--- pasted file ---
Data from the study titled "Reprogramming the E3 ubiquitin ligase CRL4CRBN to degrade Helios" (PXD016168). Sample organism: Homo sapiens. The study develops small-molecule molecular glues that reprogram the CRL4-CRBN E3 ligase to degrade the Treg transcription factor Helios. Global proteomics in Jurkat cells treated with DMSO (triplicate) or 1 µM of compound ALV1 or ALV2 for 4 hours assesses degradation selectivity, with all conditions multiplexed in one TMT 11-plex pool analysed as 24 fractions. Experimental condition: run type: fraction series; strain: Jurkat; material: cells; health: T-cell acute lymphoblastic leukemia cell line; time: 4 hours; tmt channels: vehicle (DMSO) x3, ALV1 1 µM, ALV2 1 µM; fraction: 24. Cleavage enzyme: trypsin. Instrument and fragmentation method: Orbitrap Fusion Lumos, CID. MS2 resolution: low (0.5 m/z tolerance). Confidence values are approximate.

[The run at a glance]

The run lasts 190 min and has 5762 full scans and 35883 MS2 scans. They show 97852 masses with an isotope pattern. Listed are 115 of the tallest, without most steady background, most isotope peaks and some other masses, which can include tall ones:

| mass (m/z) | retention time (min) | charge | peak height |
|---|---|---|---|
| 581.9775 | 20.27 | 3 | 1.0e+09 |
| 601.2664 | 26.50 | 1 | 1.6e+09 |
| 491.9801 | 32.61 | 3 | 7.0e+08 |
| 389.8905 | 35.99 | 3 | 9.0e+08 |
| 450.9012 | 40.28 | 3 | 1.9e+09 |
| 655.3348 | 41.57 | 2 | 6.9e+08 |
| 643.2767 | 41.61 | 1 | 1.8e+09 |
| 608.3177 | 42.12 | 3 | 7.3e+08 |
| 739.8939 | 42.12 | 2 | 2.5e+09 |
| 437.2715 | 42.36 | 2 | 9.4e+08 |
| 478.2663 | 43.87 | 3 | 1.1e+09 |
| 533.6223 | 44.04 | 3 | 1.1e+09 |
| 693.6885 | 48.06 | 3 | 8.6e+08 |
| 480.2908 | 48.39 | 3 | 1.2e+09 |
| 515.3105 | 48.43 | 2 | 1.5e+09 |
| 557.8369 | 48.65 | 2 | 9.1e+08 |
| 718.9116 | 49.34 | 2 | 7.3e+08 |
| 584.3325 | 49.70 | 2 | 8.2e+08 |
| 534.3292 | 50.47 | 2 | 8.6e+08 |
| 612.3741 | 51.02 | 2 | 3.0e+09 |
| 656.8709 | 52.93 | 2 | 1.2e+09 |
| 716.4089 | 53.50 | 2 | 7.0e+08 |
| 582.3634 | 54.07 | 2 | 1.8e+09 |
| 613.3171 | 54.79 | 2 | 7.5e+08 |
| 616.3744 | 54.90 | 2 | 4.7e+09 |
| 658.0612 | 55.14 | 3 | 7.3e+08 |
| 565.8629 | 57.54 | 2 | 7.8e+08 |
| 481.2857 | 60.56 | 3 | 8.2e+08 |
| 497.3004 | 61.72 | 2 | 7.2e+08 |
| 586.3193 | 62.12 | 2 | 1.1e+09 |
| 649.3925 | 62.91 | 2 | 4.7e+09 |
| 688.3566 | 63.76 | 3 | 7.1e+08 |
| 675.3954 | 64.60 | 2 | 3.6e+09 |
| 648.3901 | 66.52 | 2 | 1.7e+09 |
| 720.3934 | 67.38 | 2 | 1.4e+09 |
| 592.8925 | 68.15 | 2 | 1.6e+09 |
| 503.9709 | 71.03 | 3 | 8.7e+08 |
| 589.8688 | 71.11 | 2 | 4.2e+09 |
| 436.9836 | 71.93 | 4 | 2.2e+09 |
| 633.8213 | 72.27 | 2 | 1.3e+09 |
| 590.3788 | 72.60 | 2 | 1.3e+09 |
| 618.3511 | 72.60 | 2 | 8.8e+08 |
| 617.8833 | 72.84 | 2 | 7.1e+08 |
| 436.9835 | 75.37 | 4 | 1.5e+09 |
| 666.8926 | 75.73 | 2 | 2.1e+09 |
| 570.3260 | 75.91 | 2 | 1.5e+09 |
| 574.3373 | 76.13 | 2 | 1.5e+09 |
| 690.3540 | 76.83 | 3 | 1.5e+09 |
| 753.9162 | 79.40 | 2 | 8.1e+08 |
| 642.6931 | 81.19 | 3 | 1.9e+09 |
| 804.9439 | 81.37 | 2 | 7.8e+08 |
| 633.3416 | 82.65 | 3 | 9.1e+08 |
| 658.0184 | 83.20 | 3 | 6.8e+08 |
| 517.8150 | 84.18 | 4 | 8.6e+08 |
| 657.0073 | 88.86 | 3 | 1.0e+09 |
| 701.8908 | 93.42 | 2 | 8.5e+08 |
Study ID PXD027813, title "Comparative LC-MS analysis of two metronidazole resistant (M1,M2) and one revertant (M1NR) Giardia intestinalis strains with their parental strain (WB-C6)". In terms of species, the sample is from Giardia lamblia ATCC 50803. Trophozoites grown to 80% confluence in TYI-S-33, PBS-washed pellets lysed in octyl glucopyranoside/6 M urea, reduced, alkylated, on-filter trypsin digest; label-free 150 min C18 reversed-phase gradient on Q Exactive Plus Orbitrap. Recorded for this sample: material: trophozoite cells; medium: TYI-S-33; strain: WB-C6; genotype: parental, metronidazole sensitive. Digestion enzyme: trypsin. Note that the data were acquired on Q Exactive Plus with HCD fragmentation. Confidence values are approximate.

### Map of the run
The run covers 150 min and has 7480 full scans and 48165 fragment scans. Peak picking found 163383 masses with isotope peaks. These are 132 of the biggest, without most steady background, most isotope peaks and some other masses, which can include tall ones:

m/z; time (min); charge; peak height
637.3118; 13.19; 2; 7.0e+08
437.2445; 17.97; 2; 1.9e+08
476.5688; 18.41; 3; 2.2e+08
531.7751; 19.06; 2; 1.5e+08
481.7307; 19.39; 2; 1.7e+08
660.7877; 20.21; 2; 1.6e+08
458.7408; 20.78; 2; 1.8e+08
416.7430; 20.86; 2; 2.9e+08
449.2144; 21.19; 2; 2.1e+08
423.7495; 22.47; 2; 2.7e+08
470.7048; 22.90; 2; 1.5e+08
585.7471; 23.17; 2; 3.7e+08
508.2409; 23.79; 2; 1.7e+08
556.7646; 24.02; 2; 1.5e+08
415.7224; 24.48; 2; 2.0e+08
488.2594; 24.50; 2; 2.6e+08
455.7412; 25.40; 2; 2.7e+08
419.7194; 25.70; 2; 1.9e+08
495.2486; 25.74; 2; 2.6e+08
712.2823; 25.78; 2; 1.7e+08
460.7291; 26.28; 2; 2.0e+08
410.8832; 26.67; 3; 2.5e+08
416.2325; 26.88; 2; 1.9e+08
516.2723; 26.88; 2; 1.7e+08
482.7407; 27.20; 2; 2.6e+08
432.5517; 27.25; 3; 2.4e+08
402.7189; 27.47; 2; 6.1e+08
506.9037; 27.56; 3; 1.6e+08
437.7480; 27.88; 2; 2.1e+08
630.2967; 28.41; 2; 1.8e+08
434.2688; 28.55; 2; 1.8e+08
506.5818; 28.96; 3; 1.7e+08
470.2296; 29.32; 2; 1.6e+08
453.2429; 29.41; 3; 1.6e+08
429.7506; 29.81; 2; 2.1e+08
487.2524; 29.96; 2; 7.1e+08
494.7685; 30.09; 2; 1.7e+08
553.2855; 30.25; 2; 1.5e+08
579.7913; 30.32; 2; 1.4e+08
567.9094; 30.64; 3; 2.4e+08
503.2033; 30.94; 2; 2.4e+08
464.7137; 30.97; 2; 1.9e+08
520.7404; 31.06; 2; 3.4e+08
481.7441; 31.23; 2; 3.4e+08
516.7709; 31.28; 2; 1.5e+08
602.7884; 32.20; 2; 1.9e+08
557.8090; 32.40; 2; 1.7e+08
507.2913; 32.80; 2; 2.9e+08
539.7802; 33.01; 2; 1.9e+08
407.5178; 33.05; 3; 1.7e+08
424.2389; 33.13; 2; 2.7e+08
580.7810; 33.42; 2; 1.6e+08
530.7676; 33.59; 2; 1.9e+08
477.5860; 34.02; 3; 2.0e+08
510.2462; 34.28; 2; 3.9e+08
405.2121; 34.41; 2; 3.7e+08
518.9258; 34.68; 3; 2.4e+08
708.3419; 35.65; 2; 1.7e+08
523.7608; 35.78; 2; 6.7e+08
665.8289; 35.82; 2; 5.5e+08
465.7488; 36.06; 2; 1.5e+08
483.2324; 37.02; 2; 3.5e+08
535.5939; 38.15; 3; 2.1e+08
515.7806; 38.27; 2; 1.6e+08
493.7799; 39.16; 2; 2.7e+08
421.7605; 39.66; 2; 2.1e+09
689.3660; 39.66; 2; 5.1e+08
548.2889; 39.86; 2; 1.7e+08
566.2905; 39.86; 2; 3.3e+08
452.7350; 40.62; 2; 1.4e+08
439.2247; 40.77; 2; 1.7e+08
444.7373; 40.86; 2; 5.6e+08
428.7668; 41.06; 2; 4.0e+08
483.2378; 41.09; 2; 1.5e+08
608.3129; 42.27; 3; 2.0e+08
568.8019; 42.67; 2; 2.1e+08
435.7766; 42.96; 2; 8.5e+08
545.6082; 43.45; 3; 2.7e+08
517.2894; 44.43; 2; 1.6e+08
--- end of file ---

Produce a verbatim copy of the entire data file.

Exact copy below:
Data from the study titled "Reprogramming the E3 ubiquitin ligase CRL4CRBN to degrade Helios" (PXD016168). Sample organism: Homo sapiens. The study develops small-molecule molecular glues that reprogram the CRL4-CRBN E3 ligase to degrade the Treg transcription factor Helios. Global proteomics in Jurkat cells treated with DMSO (triplicate) or 1 µM of compound ALV1 or ALV2 for 4 hours assesses degradation selectivity, with all conditions multiplexed in one TMT 11-plex pool analysed as 24 fractions. Experimental condition: run type: fraction series; strain: Jurkat; material: cells; health: T-cell acute lymphoblastic leukemia cell line; time: 4 hours; tmt channels: vehicle (DMSO) x3, ALV1 1 µM, ALV2 1 µM; fraction: 24. Cleavage enzyme: trypsin. Instrument and fragmentation method: Orbitrap Fusion Lumos, CID. MS2 resolution: low (0.5 m/z tolerance). Confidence values are approximate.

[The run at a glance]

The run lasts 190 min and has 5762 full scans and 35883 MS2 scans. They show 97852 masses with an isotope pattern. Listed are 115 of the tallest, without most steady background, most isotope peaks and some other masses, which can include tall ones:

| mass (m/z) | retention time (min) | charge | peak height |
|---|---|---|---|
| 581.9775 | 20.27 | 3 | 1.0e+09 |
| 601.2664 | 26.50 | 1 | 1.6e+09 |
| 491.9801 | 32.61 | 3 | 7.0e+08 |
| 389.8905 | 35.99 | 3 | 9.0e+08 |
| 450.9012 | 40.28 | 3 | 1.9e+09 |
| 655.3348 | 41.57 | 2 | 6.9e+08 |
| 643.2767 | 41.61 | 1 | 1.8e+09 |
| 608.3177 | 42.12 | 3 | 7.3e+08 |
| 739.8939 | 42.12 | 2 | 2.5e+09 |
| 437.2715 | 42.36 | 2 | 9.4e+08 |
| 478.2663 | 43.87 | 3 | 1.1e+09 |
| 533.6223 | 44.04 | 3 | 1.1e+09 |
| 693.6885 | 48.06 | 3 | 8.6e+08 |
| 480.2908 | 48.39 | 3 | 1.2e+09 |
| 515.3105 | 48.43 | 2 | 1.5e+09 |
| 557.8369 | 48.65 | 2 | 9.1e+08 |
| 718.9116 | 49.34 | 2 | 7.3e+08 |
| 584.3325 | 49.70 | 2 | 8.2e+08 |
| 534.3292 | 50.47 | 2 | 8.6e+08 |
| 612.3741 | 51.02 | 2 | 3.0e+09 |
| 656.8709 | 52.93 | 2 | 1.2e+09 |
| 716.4089 | 53.50 | 2 | 7.0e+08 |
| 582.3634 | 54.07 | 2 | 1.8e+09 |
| 613.3171 | 54.79 | 2 | 7.5e+08 |
| 616.3744 | 54.90 | 2 | 4.7e+09 |
| 658.0612 | 55.14 | 3 | 7.3e+08 |
| 565.8629 | 57.54 | 2 | 7.8e+08 |
| 481.2857 | 60.56 | 3 | 8.2e+08 |
| 497.3004 | 61.72 | 2 | 7.2e+08 |
| 586.3193 | 62.12 | 2 | 1.1e+09 |
| 649.3925 | 62.91 | 2 | 4.7e+09 |
| 688.3566 | 63.76 | 3 | 7.1e+08 |
| 675.3954 | 64.60 | 2 | 3.6e+09 |
| 648.3901 | 66.52 | 2 | 1.7e+09 |
| 720.3934 | 67.38 | 2 | 1.4e+09 |
| 592.8925 | 68.15 | 2 | 1.6e+09 |
| 503.9709 | 71.03 | 3 | 8.7e+08 |
| 589.8688 | 71.11 | 2 | 4.2e+09 |
| 436.9836 | 71.93 | 4 | 2.2e+09 |
| 633.8213 | 72.27 | 2 | 1.3e+09 |
| 590.3788 | 72.60 | 2 | 1.3e+09 |
| 618.3511 | 72.60 | 2 | 8.8e+08 |
| 617.8833 | 72.84 | 2 | 7.1e+08 |
| 436.9835 | 75.37 | 4 | 1.5e+09 |
| 666.8926 | 75.73 | 2 | 2.1e+09 |
| 570.3260 | 75.91 | 2 | 1.5e+09 |
| 574.3373 | 76.13 | 2 | 1.5e+09 |
| 690.3540 | 76.83 | 3 | 1.5e+09 |
| 753.9162 | 79.40 | 2 | 8.1e+08 |
| 642.6931 | 81.19 | 3 | 1.9e+09 |
| 804.9439 | 81.37 | 2 | 7.8e+08 |
| 633.3416 | 82.65 | 3 | 9.1e+08 |
| 658.0184 | 83.20 | 3 | 6.8e+08 |
| 517.8150 | 84.18 | 4 | 8.6e+08 |
| 657.0073 | 88.86 | 3 | 1.0e+09 |
| 701.8908 | 93.42 | 2 | 8.5e+08 |
Study ID PXD027813, title "Comparative LC-MS analysis of two metronidazole resistant (M1,M2) and one revertant (M1NR) Giardia intestinalis strains with their parental strain (WB-C6)". In terms of species, the sample is from Giardia lamblia ATCC 50803. Trophozoites grown to 80% confluence in TYI-S-33, PBS-washed pellets lysed in octyl glucopyranoside/6 M urea, reduced, alkylated, on-filter trypsin digest; label-free 150 min C18 reversed-phase gradient on Q Exactive Plus Orbitrap. Recorded for this sample: material: trophozoite cells; medium: TYI-S-33; strain: WB-C6; genotype: parental, metronidazole sensitive. Digestion enzyme: trypsin. Note that the data were acquired on Q Exactive Plus with HCD fragmentation. Confidence values are approximate.

### Map of the run
The run covers 150 min and has 7480 full scans and 48165 fragment scans. Peak picking found 163383 masses with isotope peaks. These are 132 of the biggest, without most steady background, most isotope peaks and some other masses, which can include tall ones:

m/z; time (min); charge; peak height
637.3118; 13.19; 2; 7.0e+08
437.2445; 17.97; 2; 1.9e+08
476.5688; 18.41; 3; 2.2e+08
531.7751; 19.06; 2; 1.5e+08
481.7307; 19.39; 2; 1.7e+08
660.7877; 20.21; 2; 1.6e+08
458.7408; 20.78; 2; 1.8e+08
416.7430; 20.86; 2; 2.9e+08
449.2144; 21.19; 2; 2.1e+08
423.7495; 22.47; 2; 2.7e+08
470.7048; 22.90; 2; 1.5e+08
585.7471; 23.17; 2; 3.7e+08
508.2409; 23.79; 2; 1.7e+08
556.7646; 24.02; 2; 1.5e+08
415.7224; 24.48; 2; 2.0e+08
488.2594; 24.50; 2; 2.6e+08
455.7412; 25.40; 2; 2.7e+08
419.7194; 25.70; 2; 1.9e+08
495.2486; 25.74; 2; 2.6e+08
712.2823; 25.78; 2; 1.7e+08
460.7291; 26.28; 2; 2.0e+08
410.8832; 26.67; 3; 2.5e+08
416.2325; 26.88; 2; 1.9e+08
516.2723; 26.88; 2; 1.7e+08
482.7407; 27.20; 2; 2.6e+08
432.5517; 27.25; 3; 2.4e+08
402.7189; 27.47; 2; 6.1e+08
506.9037; 27.56; 3; 1.6e+08
437.7480; 27.88; 2; 2.1e+08
630.2967; 28.41; 2; 1.8e+08
434.2688; 28.55; 2; 1.8e+08
506.5818; 28.96; 3; 1.7e+08
470.2296; 29.32; 2; 1.6e+08
453.2429; 29.41; 3; 1.6e+08
429.7506; 29.81; 2; 2.1e+08
487.2524; 29.96; 2; 7.1e+08
494.7685; 30.09; 2; 1.7e+08
553.2855; 30.25; 2; 1.5e+08
579.7913; 30.32; 2; 1.4e+08
567.9094; 30.64; 3; 2.4e+08
503.2033; 30.94; 2; 2.4e+08
464.7137; 30.97; 2; 1.9e+08
520.7404; 31.06; 2; 3.4e+08
481.7441; 31.23; 2; 3.4e+08
516.7709; 31.28; 2; 1.5e+08
602.7884; 32.20; 2; 1.9e+08
557.8090; 32.40; 2; 1.7e+08
507.2913; 32.80; 2; 2.9e+08
539.7802; 33.01; 2; 1.9e+08
407.5178; 33.05; 3; 1.7e+08
424.2389; 33.13; 2; 2.7e+08
580.7810; 33.42; 2; 1.6e+08
530.7676; 33.59; 2; 1.9e+08
477.5860; 34.02; 3; 2.0e+08
510.2462; 34.28; 2; 3.9e+08
405.2121; 34.41; 2; 3.7e+08
518.9258; 34.68; 3; 2.4e+08
708.3419; 35.65; 2; 1.7e+08
523.7608; 35.78; 2; 6.7e+08
665.8289; 35.82; 2; 5.5e+08
465.7488; 36.06; 2; 1.5e+08
483.2324; 37.02; 2; 3.5e+08
535.5939; 38.15; 3; 2.1e+08
515.7806; 38.27; 2; 1.6e+08
493.7799; 39.16; 2; 2.7e+08
421.7605; 39.66; 2; 2.1e+09
689.3660; 39.66; 2; 5.1e+08
548.2889; 39.86; 2; 1.7e+08
566.2905; 39.86; 2; 3.3e+08
452.7350; 40.62; 2; 1.4e+08
439.2247; 40.77; 2; 1.7e+08
444.7373; 40.86; 2; 5.6e+08
428.7668; 41.06; 2; 4.0e+08
483.2378; 41.09; 2; 1.5e+08
608.3129; 42.27; 3; 2.0e+08
568.8019; 42.67; 2; 2.1e+08
435.7766; 42.96; 2; 8.5e+08
545.6082; 43.45; 3; 2.7e+08
517.2894; 44.43; 2; 1.6e+08